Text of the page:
The next sister is Tsumatsuhime no Mikoto. These three gods worked hard to sow the seeds. They are enshrined in Kii Province. Then Susanoo went to Mount Kumanarinotake and he finally entered Nenokuni (the underworld). The term "棄戸" is pronounced "sutahe" (coffin), and the term "柀" is pronounced "maki" (podocarpus). In summary, this issho says Susanoo created various trees such as Japanese cedars from his mustache and beard, Japanese cypresses from his chest hairs, podocarpus from the hairs of his buttocks, using his body hair including his eyebrows to make each kind of tree, and Isotakeru and his two younger sisters (Oyatsuhime and Tsumatsuhime) planted those trees throughout Japan.
Both the issho versions say he is now enshrined in Kii Province.
According to the folklore of Izumo, Susanoo and his children landed on coast of Isotake, in Iwami Province, which was near to Izumo Province, and then they left for Izumo Province.
The following description is seen in the Chigihongi (the True Record of the Earthly Deities) in the fourth volume of the "Sendai Kujihongi," which was submitted during a nihongi-koen (Heian period studies and lectures on the Nihonshoki) although it's authenticity is disputed.
Susanoo descended from heaven to the place called Soshimori, in Silla, with his child named Isotakeru no Kami. Soshimori is the name of a place in Silla. Soshimari, seen in the section on Goryeo music in the Wamyosho (a famous Heian-period Japanese dictionary) is a song that tells of the customs of that place.
After that, he said aloud, 'I do not want to stay here.'
So he made a clay boat and traveled in it to the east. He reached the place called Torikami, which is in the upper reaches of the Hi-kawa River in Izumo Province and the upper reaches of the Kaai-kawa River in Aki Province.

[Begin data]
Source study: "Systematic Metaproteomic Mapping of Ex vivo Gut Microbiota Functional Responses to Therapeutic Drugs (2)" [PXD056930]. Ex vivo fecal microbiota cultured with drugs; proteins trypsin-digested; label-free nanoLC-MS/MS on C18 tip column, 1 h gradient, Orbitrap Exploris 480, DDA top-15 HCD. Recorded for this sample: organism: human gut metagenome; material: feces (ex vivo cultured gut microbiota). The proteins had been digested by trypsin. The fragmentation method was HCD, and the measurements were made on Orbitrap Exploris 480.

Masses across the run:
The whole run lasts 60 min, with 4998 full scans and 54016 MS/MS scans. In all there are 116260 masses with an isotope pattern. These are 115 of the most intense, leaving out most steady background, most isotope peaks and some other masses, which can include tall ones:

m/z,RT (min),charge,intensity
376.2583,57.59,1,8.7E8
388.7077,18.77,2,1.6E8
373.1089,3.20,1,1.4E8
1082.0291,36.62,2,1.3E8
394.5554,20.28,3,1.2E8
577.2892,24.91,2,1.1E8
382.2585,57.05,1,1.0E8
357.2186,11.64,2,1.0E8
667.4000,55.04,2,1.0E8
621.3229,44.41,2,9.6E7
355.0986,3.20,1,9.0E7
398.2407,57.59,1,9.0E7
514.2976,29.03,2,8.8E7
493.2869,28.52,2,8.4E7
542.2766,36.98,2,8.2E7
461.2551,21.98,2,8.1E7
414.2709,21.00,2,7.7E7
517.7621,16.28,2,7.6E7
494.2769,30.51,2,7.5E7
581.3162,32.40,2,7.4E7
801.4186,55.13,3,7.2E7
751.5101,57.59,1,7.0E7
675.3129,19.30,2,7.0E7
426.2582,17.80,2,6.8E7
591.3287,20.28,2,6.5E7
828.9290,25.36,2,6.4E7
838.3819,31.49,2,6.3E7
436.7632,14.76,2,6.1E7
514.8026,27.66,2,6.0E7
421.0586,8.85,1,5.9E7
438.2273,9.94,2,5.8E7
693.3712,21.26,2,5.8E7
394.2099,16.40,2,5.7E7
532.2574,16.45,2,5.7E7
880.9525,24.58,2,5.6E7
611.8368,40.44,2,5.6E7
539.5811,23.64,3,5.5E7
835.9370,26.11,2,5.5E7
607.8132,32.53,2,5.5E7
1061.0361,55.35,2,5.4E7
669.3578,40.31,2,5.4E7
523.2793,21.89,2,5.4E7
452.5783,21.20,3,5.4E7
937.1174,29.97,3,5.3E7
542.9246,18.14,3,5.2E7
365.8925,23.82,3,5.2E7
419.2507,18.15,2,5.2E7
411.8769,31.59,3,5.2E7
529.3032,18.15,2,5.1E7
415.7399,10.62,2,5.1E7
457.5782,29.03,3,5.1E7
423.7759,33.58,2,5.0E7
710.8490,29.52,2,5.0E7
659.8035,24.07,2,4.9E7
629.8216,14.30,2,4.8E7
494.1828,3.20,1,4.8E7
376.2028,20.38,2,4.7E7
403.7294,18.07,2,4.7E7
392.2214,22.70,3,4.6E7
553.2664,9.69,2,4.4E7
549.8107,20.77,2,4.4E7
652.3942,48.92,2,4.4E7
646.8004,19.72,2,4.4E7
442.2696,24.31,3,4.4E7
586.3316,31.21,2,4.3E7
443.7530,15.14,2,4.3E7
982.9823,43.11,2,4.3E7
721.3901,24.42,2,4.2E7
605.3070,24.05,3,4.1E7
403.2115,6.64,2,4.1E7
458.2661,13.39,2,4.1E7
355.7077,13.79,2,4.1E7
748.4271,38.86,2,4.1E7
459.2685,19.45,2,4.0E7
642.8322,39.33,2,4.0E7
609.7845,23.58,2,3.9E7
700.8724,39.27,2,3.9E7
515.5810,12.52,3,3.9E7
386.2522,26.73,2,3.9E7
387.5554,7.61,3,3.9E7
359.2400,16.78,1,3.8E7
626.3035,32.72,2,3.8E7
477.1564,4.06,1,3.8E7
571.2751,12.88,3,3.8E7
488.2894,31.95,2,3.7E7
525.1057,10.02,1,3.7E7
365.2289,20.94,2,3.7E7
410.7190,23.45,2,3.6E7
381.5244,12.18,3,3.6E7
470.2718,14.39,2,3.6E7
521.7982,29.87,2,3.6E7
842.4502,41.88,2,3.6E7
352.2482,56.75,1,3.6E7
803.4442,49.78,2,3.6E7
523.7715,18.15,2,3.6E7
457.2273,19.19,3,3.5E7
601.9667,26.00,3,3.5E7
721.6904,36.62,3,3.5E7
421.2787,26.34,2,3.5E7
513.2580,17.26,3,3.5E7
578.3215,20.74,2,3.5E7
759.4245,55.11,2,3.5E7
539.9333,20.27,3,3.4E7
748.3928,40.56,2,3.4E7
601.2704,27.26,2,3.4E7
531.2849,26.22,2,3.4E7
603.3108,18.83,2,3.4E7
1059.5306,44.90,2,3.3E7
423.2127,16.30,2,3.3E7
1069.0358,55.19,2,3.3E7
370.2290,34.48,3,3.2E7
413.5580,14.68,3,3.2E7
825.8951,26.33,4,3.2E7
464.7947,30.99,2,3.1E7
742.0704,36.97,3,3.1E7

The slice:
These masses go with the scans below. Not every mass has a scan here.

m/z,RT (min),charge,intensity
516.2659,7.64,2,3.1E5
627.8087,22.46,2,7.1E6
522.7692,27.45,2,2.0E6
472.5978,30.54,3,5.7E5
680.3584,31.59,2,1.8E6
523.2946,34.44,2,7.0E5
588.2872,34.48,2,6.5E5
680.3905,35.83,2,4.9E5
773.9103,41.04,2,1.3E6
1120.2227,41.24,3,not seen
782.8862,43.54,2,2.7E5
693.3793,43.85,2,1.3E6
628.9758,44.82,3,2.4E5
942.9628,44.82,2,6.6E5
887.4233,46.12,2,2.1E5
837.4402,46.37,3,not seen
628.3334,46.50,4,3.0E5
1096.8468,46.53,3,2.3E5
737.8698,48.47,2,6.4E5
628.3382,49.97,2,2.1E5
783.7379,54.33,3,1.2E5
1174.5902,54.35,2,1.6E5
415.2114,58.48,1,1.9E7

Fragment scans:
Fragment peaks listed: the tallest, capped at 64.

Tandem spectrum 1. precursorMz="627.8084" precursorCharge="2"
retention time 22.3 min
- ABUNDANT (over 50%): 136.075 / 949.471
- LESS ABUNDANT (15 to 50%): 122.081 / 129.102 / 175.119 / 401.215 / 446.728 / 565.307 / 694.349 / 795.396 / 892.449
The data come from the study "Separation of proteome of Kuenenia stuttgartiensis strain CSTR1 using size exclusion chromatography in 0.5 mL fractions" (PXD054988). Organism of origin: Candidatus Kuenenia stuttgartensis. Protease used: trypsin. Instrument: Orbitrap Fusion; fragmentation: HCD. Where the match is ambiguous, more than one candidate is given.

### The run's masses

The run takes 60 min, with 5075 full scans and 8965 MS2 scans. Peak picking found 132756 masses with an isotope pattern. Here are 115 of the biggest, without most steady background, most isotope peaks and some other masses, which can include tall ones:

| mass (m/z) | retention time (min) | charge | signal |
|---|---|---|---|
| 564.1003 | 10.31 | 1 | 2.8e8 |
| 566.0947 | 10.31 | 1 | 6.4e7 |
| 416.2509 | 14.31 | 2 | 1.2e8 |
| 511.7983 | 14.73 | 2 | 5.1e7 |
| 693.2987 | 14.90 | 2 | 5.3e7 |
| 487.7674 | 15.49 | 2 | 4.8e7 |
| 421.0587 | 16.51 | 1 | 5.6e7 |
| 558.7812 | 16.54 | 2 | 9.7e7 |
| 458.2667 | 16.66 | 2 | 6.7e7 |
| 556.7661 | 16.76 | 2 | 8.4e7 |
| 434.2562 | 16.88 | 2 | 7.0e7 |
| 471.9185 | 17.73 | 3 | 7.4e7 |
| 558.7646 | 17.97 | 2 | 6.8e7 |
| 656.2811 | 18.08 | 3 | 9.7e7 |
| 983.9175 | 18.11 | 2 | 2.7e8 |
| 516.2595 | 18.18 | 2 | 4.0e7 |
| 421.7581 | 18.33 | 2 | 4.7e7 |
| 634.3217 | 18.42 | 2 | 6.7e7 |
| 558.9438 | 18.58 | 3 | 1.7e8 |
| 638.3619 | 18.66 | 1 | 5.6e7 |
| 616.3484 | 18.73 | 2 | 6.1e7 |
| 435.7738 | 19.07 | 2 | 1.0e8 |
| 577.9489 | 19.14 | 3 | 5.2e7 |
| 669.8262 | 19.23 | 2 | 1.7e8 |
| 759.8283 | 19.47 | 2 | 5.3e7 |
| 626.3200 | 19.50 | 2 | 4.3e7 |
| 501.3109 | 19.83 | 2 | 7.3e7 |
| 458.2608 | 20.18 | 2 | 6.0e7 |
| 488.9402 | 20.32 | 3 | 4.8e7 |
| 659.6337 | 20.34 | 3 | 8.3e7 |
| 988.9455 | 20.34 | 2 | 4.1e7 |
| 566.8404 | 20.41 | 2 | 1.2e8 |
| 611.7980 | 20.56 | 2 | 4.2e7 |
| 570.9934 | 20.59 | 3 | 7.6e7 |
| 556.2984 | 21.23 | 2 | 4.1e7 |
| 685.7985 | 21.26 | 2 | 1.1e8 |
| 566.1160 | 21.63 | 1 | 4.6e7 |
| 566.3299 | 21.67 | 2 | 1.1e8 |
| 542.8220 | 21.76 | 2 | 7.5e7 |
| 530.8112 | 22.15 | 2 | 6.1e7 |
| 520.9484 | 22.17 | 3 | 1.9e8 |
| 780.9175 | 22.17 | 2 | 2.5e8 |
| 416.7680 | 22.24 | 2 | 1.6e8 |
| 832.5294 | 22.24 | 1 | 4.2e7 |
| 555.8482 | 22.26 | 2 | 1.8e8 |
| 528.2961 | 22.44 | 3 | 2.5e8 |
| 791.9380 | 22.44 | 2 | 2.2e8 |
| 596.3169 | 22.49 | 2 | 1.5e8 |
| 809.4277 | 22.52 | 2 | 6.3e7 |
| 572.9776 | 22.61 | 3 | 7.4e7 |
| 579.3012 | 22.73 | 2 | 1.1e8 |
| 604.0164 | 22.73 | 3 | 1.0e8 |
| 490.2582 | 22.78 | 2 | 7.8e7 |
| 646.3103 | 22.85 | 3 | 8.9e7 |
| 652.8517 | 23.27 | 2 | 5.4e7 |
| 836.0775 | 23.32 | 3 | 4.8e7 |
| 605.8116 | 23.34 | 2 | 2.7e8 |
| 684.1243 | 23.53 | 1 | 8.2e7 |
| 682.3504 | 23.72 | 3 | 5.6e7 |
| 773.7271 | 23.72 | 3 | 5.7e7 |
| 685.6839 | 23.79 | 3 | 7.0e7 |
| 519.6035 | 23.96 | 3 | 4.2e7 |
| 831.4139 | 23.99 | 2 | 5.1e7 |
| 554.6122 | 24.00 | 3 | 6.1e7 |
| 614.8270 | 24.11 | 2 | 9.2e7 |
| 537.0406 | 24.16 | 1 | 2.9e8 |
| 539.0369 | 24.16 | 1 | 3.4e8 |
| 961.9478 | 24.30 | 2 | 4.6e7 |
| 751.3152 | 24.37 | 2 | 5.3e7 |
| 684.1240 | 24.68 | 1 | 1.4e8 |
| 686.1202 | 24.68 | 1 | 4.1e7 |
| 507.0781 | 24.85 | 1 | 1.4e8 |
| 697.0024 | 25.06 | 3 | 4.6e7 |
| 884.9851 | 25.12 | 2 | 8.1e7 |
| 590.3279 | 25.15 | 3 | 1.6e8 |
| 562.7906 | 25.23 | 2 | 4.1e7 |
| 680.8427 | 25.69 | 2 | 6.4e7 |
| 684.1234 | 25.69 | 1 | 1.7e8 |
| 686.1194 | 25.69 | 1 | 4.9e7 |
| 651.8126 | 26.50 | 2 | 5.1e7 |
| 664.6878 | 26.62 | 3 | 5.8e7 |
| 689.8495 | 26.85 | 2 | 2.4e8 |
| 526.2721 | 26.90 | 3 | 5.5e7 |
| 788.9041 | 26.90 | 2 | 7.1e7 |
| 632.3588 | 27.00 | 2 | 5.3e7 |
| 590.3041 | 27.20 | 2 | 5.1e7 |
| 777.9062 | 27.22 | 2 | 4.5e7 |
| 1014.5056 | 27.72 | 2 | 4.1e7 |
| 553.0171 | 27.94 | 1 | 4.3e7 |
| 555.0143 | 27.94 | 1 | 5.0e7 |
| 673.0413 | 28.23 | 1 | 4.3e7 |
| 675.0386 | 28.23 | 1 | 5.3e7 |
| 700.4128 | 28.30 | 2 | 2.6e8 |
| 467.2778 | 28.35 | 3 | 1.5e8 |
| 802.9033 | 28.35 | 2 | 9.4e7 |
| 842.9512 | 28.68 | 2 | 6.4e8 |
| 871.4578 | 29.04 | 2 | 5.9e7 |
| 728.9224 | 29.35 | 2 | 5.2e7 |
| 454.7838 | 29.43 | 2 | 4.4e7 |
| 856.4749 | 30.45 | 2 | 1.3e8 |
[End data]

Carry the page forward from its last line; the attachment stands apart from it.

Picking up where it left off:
(Story of Yamatanoorochi's defeat omitted)
Susanoo entered Nenokuni from Mount Kumanasunomine. His child, called Isotakeru no Kami, brought seeds of various types of trees and crops when he descended from heaven, but he brought them back to Japan without sowing them in Korea. He eventually started to sow the seeds in Tsukushi and then spread them all over the country of Oyashima, filling the country with green mountains. Isotakeru no Mikoto achieved great things. He is a great god who is enshrined in Kii Province. According to another story, Susanoo had three child gods, the child named Isotakeru no Mikoto, his younger sister, named Oyahime no Mikoto, and the youngest sister, named Tsumatsuhime no Mikoto. Also, they worked hard sowing many seeds and moved to Kii Province. In other words, they are the gods who are enshrined in this province.
This mikoto (god) swears with Amaterasu Omikami (the Sun Goddess)...and the god named Isotakeru no Kami, also known as Oyahiko no Kami, followed by Oyahime no Kami and Tsumatsuhime no Kami. These three gods are in Kii Province. In other words, they are gods who are enshrined by Kiinokuni no miyatsuko (the governor in Kii Province).